FIG. 4 is a flow diagram of a second exemplary method for determining a performance characteristic in accordance with the present invention. The method for determining a performance characteristic is initiated at step 410. A user, a computer, or some other source may initiate the method for determining the performance characteristic at step 410. At step 420, a set of measurements are taken to test the system's performance capability. The sampling of (m) number of measurements is performed by testing a system's capability or performance characteristic. Once the (m) number of measurements are taken, the (m) measurements are used to compute descriptive statistics and key ratios at step 430. The values of the key ratios aid in evaluating whether a performance characteristic was determined at step 440.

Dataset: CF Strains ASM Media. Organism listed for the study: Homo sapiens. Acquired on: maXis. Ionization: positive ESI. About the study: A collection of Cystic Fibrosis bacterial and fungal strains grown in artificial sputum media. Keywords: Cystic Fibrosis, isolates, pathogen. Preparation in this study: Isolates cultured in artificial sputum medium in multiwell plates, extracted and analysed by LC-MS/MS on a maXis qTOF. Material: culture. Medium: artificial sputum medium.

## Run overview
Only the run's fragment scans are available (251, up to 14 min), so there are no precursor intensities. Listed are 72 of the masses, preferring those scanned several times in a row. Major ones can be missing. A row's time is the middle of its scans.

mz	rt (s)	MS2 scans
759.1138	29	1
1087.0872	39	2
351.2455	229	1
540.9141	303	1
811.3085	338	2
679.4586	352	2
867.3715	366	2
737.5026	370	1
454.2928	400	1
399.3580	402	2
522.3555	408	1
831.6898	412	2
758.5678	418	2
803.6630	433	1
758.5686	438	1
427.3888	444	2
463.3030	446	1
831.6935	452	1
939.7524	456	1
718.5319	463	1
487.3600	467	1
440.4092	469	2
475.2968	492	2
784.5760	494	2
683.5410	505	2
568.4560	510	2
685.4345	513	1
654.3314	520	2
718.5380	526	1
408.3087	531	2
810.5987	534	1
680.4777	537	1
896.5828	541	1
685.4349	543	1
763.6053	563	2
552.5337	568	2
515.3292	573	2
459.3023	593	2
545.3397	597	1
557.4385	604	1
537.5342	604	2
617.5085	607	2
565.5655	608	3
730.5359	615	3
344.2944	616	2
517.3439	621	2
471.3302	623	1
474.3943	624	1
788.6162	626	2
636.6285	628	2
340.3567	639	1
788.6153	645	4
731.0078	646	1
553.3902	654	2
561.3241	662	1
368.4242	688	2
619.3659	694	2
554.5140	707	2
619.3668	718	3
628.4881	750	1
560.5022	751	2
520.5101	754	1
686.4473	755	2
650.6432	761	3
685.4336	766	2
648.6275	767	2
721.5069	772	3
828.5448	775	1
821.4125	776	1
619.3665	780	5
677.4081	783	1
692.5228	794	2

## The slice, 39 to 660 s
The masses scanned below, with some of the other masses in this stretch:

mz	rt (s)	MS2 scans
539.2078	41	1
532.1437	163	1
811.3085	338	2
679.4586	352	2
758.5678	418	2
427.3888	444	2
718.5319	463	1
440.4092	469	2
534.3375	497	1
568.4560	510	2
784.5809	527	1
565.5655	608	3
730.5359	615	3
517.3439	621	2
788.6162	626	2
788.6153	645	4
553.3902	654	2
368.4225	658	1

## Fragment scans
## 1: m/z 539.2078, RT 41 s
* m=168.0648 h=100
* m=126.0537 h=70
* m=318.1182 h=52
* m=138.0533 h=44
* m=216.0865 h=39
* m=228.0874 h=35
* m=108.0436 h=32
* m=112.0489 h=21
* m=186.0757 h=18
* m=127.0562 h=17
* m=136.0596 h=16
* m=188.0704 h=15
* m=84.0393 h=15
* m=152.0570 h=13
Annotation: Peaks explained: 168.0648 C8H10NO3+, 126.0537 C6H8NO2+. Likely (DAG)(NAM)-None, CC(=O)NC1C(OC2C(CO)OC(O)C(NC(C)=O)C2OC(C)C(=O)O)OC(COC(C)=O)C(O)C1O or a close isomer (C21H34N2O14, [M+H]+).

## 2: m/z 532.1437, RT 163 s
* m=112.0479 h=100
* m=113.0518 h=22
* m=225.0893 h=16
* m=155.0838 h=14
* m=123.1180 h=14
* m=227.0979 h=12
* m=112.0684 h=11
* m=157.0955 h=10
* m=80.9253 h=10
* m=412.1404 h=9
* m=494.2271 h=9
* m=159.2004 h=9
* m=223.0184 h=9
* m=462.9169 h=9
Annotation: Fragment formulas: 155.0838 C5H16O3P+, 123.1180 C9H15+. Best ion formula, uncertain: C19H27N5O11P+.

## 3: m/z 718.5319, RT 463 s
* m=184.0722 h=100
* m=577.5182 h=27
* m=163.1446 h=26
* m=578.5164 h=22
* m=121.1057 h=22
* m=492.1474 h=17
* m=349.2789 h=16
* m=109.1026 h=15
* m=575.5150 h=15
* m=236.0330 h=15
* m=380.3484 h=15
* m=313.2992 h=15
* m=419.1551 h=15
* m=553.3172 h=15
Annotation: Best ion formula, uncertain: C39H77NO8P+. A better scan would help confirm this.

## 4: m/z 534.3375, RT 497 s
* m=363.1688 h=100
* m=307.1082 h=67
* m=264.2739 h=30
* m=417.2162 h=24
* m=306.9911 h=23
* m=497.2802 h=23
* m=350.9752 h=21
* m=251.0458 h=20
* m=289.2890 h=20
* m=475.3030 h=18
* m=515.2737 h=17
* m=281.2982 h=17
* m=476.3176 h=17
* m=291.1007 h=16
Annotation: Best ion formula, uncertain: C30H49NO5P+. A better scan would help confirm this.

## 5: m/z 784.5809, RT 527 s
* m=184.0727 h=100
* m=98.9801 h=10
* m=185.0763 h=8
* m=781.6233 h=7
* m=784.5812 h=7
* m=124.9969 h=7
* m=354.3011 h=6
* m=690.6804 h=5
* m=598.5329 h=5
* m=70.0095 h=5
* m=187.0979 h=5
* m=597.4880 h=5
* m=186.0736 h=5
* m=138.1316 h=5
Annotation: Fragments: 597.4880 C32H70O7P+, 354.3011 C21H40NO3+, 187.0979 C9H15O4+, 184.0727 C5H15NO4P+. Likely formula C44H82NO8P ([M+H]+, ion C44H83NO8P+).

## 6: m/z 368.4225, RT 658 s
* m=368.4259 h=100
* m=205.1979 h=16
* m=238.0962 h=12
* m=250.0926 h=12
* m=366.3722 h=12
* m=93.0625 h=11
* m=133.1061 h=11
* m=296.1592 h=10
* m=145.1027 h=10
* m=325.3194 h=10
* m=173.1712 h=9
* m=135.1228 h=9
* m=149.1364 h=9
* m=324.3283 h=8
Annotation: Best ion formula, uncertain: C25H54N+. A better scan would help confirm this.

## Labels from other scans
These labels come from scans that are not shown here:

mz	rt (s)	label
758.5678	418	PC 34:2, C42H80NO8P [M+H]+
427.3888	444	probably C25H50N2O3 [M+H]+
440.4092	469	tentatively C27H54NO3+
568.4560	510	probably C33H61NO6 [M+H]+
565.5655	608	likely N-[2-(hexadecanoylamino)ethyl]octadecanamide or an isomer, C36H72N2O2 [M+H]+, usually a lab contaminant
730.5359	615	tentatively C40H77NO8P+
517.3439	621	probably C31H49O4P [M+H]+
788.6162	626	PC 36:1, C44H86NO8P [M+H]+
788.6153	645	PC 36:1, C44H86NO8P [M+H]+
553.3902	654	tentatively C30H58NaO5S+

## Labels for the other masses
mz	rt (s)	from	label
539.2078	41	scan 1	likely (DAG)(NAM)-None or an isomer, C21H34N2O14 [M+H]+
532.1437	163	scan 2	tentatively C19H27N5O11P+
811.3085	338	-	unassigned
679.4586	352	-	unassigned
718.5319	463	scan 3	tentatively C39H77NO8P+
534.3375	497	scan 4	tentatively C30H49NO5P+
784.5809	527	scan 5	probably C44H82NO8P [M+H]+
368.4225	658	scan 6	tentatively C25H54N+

Once the descriptive statistics and key ratios are evaluated at step 440, a determination can be made to evaluate if a criteria is met at step 450. If the criteria has not been met at step 450, then the user, the computer, or some other decision maker, for example, must decide whether to reset or erase all measurements at 460. A decision to reset or erase all measurements may depend on a finding that individual measurements may have been perturbed by external events or activities. Such perturbed individual measurements can be identified by an analysis of the key ratios, for example, to identify problems with individual measurements. For example, if the MZRatio is calculated after a sampling of measurements is taken and the MZRatio is greater than 0.02 or 2%, then the heightened MZRatio value usually indicates that the data sampling is tainted and should not be used, or at the very least, additional samples should be measured. If the decision maker decides to reset all measurements at step 460, then the data is cleared at step 480 and new measurements numbering (m) are obtained at step 420. If, however, the decision maker does not reset the measurements at step 460, then (n) more measurements can be taken on the system, where (n) can be 1-15 additional samples, for example, at step 470. Once the (n) number of measurements are taken at step 470, the descriptive statistics and key ratios are recalculated using the measurements of (m) and any of the subsequent measurements numbering (n) at step 430. Another analysis is performed to evaluate whether a criteria is met at step 440. If the criteria is not met at step 450, then again an additional (n) measurements are taken to amend the descriptive statistics and key ratios. If, however, the criteria is met at step 450, a performance characteristic is recorded and stored at step 490. The method is concluded at step 499.